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Five terrestrial techniques, i.e., sea level variations, repeated gravity surveys, tilt variations, repeated airborne terrain profiling, and repeated levelings appear to have sufficient accuracy to give useful information for detection of crustal movements of the order of a few centimeters. They are either being used already or have a clear potential of becoming useful, which cannot now be said of other available techniques, such as trigonometric heighting, barometric heighting, or photogrammetry.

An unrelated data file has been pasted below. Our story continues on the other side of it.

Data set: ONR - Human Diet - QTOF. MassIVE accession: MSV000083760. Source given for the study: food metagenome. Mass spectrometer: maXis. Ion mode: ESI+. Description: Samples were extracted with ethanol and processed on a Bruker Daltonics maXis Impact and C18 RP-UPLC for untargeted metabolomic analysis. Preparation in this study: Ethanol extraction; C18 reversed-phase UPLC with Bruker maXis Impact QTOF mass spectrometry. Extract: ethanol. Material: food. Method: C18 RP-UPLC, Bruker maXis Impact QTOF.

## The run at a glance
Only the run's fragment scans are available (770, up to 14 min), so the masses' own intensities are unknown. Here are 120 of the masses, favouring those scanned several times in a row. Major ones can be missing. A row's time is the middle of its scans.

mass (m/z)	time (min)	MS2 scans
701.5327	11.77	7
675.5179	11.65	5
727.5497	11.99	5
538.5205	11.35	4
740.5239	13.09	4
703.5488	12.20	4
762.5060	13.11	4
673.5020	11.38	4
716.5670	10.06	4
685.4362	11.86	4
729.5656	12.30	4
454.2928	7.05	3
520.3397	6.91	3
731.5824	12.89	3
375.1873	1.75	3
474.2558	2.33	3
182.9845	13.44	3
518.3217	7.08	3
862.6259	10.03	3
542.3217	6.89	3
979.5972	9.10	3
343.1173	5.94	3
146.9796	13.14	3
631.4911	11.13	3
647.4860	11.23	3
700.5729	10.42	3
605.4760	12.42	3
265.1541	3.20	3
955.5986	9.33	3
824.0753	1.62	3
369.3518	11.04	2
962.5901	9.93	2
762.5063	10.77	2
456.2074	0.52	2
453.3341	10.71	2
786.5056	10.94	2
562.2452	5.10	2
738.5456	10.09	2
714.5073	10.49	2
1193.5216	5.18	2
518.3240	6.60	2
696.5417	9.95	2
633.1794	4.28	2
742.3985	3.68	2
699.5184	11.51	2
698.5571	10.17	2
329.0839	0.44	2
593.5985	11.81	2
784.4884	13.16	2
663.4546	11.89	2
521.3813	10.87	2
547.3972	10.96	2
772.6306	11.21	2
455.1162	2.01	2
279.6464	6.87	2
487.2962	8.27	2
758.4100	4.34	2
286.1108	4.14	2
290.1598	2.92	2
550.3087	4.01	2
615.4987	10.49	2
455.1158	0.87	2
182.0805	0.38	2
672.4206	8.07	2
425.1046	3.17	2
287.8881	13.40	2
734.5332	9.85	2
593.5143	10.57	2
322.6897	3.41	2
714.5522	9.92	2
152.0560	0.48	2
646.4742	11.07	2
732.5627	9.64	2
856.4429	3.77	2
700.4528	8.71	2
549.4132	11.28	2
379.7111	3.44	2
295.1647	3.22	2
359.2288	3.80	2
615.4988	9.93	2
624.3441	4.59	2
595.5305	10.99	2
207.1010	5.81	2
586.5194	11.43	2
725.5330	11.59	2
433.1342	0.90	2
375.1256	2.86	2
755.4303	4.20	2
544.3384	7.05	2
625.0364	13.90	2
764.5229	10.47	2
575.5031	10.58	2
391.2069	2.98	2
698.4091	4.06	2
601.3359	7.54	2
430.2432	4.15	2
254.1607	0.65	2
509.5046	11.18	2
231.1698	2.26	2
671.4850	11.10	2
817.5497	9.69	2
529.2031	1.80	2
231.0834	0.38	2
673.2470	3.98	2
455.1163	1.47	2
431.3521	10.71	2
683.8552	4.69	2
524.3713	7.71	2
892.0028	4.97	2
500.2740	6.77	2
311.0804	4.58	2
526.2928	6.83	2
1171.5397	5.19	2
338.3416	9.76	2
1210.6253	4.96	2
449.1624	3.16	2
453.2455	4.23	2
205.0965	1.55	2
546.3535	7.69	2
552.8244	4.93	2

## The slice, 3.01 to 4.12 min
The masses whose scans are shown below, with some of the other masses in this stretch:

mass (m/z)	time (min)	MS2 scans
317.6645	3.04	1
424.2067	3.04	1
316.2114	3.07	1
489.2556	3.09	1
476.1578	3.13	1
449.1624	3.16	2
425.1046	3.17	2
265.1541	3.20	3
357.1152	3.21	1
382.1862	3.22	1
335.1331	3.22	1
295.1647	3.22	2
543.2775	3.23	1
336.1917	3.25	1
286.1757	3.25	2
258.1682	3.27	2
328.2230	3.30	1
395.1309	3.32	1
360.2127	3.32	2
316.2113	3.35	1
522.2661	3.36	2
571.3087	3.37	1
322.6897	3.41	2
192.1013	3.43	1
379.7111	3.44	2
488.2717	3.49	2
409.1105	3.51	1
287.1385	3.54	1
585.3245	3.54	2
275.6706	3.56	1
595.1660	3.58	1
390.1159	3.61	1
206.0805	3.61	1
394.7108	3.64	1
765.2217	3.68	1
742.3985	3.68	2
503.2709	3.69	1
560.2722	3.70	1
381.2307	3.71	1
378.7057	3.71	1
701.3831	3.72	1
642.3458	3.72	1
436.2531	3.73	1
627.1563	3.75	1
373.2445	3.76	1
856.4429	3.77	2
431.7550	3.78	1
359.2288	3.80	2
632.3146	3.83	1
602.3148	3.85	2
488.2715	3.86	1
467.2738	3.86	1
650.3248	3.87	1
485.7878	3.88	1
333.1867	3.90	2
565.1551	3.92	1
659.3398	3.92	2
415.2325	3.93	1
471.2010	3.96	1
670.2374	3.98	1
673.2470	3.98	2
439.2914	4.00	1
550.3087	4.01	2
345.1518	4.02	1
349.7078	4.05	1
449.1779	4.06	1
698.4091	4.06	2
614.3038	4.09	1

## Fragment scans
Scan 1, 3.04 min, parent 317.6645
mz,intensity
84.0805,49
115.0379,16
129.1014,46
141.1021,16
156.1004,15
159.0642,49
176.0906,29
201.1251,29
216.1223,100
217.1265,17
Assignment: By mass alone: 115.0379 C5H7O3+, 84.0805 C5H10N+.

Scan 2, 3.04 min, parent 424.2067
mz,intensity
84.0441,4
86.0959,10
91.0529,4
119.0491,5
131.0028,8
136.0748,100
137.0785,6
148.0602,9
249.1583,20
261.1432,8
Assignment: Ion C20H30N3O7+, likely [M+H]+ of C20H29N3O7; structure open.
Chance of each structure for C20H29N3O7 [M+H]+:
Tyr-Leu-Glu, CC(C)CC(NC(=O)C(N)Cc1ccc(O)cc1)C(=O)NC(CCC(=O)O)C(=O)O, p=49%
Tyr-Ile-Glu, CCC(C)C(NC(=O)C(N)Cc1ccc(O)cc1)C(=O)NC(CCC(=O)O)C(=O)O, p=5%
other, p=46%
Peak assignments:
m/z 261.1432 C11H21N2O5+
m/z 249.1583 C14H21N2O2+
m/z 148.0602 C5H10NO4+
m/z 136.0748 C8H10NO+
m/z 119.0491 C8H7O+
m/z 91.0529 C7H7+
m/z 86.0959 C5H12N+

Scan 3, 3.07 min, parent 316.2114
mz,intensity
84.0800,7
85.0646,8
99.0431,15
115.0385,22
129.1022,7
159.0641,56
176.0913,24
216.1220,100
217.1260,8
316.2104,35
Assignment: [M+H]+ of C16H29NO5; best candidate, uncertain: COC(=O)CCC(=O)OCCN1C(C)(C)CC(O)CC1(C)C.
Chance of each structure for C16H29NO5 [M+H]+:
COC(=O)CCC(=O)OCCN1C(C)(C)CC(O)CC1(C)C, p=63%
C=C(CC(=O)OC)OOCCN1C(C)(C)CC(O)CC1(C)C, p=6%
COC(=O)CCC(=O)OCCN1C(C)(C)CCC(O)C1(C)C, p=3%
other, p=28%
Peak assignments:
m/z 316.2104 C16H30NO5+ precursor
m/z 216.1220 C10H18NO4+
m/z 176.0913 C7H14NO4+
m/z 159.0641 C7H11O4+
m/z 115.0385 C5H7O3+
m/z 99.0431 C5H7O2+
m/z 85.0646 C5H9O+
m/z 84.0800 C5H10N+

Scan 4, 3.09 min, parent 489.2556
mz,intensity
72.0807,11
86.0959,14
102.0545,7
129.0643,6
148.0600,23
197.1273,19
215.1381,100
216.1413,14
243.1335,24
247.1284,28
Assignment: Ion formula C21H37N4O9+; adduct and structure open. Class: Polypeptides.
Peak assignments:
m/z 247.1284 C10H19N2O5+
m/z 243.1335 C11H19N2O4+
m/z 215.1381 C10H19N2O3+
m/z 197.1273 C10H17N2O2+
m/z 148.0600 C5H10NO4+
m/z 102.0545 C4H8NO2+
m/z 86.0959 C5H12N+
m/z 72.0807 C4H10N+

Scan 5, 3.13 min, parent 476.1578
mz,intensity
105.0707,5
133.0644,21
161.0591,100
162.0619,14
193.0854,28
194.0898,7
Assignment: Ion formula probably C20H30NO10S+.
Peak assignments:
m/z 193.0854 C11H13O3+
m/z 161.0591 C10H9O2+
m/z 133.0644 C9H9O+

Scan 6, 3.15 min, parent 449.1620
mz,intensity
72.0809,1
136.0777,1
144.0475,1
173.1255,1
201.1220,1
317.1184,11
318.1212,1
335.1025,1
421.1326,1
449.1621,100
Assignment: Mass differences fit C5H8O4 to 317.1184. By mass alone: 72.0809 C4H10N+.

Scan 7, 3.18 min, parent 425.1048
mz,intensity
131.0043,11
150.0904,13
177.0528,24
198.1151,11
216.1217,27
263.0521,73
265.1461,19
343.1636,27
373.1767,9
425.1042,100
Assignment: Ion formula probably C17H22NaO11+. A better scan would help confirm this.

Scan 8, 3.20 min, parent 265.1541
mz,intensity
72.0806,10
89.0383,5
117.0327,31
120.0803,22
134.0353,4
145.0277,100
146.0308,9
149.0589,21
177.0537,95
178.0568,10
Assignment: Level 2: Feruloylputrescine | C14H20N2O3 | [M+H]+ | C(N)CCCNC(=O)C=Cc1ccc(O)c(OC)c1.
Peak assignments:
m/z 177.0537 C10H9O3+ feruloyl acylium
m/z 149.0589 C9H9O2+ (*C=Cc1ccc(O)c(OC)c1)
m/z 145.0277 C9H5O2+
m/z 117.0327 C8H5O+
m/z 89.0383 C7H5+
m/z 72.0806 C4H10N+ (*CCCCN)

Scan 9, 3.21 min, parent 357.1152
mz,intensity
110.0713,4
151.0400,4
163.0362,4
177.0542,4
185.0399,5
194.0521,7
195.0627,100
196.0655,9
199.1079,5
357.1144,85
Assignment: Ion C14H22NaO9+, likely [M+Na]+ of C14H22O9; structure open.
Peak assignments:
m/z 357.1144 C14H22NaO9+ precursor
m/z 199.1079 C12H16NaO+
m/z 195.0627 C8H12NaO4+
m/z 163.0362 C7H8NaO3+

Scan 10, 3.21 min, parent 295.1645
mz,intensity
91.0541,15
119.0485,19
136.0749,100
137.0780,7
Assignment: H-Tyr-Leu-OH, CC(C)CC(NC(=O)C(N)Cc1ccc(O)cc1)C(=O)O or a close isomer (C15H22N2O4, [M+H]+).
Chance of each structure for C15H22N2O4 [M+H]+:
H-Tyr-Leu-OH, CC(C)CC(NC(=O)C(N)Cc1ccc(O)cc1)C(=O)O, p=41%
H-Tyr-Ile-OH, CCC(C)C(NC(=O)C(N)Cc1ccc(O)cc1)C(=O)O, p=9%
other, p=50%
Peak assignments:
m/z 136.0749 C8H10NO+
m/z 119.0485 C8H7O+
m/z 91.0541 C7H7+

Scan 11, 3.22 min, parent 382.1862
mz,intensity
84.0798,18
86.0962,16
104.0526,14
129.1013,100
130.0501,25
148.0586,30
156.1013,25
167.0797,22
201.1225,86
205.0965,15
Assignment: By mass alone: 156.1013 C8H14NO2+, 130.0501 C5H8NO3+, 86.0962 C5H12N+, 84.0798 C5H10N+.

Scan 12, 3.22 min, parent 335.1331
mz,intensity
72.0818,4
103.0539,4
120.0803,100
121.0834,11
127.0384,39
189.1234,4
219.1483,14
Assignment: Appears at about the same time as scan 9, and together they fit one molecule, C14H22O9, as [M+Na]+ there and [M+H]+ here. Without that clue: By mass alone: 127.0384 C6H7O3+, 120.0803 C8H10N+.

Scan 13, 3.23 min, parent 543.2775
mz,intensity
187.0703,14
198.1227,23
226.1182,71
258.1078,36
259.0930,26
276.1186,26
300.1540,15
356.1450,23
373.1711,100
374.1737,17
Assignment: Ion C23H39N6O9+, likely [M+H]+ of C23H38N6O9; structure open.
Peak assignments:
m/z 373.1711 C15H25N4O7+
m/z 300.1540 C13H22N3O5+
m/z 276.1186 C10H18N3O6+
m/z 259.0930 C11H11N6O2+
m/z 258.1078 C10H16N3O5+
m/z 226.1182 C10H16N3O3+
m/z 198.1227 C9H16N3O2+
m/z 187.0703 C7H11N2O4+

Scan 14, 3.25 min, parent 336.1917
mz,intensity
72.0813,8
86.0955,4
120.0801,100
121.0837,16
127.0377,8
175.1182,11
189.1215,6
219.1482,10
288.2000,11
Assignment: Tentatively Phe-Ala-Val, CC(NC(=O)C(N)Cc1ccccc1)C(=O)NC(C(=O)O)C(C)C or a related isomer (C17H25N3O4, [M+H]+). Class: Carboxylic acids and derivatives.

The techniques generally adopted for analyzing the complex ocean signal are numerical filtering and regression analysis. The aim of such an analysis is to eliminate those components of the signal which can be interpreted as caused by tides, barometric pressure changes, wind stress, steric topography, and other phenomena associated with marine dynamics, thus leaving the remaining variations, both secular and episodic, available for study. In spite of the limited understanding of ocean processes a certain measure of success has been achieved in this field, so that given good quality data, at least the secular trend can be identified. The work of the Permanent Service for Mean Sea Level in its current task of publishing mean sea level data in a new format should provide assistance in evaluating the eustatic contribution in the secular trend.